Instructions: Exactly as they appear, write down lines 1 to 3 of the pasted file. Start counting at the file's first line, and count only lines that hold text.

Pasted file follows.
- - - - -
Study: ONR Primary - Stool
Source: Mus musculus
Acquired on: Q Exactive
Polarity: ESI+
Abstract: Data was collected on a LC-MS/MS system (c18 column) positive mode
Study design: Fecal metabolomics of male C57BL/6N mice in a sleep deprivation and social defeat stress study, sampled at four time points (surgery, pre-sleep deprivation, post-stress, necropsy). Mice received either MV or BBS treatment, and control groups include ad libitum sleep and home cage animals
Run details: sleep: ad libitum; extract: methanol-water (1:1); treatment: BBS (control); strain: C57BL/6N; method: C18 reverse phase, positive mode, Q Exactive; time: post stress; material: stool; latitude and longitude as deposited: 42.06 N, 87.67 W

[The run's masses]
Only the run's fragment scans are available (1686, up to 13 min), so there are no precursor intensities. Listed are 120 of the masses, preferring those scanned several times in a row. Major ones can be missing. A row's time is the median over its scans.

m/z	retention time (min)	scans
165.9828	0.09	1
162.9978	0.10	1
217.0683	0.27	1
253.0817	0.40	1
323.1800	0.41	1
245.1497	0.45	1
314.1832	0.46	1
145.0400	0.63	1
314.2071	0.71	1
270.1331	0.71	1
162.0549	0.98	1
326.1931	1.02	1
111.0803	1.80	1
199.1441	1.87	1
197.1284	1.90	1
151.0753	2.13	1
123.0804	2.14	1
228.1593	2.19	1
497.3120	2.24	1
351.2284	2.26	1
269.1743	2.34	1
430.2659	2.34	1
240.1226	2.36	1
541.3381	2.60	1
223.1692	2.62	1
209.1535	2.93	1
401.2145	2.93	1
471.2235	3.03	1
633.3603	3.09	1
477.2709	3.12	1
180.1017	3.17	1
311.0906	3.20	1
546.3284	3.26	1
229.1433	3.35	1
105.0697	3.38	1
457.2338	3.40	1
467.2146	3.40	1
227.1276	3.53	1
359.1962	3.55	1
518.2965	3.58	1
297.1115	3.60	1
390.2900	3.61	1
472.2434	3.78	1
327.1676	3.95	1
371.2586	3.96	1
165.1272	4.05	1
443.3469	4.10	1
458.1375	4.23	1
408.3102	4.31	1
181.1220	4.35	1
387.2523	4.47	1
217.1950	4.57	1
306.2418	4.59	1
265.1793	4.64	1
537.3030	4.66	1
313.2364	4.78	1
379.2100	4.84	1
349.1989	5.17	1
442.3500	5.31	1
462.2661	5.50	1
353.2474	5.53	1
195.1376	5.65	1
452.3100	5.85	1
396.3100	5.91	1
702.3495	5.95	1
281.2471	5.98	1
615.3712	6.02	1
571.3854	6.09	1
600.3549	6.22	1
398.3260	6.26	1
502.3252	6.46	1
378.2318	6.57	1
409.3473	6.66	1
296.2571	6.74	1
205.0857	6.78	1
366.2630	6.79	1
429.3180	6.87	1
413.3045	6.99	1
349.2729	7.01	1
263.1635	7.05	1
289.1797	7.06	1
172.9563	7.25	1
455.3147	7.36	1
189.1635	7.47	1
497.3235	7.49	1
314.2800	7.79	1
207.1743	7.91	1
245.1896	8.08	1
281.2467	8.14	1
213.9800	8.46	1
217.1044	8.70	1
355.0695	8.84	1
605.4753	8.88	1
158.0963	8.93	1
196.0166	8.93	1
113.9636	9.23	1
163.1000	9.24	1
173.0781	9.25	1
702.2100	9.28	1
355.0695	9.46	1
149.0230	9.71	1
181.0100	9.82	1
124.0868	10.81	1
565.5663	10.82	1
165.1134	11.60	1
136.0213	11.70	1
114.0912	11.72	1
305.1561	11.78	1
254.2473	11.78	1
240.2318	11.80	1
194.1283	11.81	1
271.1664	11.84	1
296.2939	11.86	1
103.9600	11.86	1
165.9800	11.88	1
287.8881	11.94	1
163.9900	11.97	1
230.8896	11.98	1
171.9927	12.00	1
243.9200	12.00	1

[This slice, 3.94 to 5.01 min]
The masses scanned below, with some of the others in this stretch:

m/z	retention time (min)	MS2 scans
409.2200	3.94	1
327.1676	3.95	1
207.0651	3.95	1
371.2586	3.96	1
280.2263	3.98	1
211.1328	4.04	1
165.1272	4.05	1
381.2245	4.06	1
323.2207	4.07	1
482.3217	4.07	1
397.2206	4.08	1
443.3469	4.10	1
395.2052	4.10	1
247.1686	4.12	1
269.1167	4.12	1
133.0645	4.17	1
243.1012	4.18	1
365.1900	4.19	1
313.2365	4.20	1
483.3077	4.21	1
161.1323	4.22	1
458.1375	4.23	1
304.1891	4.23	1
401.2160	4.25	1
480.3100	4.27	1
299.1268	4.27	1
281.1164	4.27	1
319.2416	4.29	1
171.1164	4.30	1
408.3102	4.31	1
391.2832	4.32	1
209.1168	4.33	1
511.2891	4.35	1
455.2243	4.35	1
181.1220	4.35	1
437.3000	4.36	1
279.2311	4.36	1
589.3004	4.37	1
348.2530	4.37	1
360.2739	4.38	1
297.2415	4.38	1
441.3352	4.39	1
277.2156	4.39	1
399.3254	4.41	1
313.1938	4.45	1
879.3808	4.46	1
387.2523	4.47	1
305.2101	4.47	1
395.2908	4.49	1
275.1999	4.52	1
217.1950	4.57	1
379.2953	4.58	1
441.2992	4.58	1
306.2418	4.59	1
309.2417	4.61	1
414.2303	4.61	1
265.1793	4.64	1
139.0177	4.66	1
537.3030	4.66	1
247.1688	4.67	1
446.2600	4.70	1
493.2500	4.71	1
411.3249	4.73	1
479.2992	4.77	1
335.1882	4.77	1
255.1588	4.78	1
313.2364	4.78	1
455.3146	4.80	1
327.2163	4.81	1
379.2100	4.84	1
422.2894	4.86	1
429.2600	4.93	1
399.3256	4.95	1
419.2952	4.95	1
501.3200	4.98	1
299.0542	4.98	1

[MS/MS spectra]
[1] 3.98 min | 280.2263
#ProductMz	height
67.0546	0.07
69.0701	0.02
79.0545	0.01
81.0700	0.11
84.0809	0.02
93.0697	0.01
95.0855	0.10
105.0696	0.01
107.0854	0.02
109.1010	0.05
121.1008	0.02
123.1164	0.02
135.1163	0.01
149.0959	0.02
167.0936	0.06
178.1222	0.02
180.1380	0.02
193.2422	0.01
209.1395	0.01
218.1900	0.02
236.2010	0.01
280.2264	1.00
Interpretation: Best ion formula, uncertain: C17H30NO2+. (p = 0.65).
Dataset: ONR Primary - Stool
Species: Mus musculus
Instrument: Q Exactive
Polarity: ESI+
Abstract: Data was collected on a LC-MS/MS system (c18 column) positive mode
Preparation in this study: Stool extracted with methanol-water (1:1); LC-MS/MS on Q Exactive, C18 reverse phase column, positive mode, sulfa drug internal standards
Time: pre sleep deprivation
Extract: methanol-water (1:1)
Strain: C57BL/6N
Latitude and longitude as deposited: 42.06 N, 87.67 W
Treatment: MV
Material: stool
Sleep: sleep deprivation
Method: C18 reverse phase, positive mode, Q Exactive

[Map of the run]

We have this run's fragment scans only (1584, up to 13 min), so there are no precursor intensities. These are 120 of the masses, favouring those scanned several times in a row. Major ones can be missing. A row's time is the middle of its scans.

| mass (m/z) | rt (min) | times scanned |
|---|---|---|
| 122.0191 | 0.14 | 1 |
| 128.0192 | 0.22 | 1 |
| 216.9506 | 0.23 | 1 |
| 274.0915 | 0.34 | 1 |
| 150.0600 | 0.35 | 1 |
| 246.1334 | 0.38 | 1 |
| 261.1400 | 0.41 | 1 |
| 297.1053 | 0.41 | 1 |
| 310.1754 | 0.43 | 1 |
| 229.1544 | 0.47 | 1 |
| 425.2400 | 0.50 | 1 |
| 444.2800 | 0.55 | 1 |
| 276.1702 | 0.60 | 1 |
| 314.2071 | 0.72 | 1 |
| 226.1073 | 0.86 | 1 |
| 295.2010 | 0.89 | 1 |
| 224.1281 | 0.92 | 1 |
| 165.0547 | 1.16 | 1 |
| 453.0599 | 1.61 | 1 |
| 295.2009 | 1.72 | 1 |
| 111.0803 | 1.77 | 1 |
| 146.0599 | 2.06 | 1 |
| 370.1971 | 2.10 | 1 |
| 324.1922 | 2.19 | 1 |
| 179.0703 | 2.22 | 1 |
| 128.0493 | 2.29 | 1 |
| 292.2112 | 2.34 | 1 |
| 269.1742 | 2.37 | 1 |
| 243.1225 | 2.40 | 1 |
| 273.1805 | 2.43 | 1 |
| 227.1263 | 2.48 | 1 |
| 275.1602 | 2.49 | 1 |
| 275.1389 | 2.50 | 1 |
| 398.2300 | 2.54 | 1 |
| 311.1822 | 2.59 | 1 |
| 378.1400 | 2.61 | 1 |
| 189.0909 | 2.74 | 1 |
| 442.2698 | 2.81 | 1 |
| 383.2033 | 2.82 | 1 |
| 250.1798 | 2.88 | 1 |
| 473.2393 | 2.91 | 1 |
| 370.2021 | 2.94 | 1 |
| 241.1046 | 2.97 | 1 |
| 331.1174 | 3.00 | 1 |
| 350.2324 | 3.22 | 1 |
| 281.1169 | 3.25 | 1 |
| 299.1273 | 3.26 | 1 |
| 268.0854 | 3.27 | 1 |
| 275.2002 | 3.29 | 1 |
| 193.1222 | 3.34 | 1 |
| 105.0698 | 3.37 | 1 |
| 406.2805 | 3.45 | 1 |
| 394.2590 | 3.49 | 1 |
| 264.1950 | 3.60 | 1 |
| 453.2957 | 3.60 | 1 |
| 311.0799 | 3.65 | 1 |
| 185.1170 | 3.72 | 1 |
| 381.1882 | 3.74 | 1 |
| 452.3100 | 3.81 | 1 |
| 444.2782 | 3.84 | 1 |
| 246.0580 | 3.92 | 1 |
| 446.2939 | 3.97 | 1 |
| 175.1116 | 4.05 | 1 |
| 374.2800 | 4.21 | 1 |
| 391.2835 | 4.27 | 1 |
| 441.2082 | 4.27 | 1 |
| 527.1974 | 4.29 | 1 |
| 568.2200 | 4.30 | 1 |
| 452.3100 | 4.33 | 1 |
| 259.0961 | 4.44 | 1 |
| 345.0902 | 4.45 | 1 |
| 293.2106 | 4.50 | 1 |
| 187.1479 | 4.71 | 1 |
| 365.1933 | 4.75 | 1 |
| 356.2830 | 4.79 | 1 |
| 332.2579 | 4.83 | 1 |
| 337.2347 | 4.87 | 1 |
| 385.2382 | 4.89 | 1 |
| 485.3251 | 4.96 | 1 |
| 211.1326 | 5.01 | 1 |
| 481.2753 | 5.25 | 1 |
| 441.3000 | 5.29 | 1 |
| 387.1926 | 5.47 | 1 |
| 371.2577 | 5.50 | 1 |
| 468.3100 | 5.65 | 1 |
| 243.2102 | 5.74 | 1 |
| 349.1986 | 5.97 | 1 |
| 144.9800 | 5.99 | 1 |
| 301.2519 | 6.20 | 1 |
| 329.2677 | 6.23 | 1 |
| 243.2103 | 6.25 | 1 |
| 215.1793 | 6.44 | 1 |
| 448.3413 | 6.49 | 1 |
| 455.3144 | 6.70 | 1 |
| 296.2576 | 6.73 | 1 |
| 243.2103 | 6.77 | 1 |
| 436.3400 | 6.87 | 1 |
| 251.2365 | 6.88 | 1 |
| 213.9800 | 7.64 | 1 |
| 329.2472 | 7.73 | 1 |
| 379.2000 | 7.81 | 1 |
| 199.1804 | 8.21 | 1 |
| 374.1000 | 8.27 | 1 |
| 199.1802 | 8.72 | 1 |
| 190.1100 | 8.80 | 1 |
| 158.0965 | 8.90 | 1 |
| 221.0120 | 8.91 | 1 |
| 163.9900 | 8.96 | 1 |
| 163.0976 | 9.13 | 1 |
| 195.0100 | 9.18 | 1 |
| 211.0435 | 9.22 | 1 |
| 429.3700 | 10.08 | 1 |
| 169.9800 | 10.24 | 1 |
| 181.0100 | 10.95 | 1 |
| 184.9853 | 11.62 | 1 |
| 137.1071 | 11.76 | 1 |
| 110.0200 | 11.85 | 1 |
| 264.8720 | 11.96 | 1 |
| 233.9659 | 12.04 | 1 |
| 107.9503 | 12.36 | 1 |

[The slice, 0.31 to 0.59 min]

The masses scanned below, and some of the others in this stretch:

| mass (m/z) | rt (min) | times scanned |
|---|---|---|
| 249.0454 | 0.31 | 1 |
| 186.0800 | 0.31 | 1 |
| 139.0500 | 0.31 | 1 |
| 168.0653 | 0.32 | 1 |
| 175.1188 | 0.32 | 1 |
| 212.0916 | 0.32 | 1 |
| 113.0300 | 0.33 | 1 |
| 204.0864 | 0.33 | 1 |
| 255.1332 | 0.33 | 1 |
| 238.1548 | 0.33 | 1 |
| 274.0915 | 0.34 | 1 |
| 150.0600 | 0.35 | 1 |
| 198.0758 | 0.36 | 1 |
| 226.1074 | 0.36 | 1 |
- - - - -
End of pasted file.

Study: ONR Primary - Stool
Source: Mus musculus
Acquired on: Q Exactive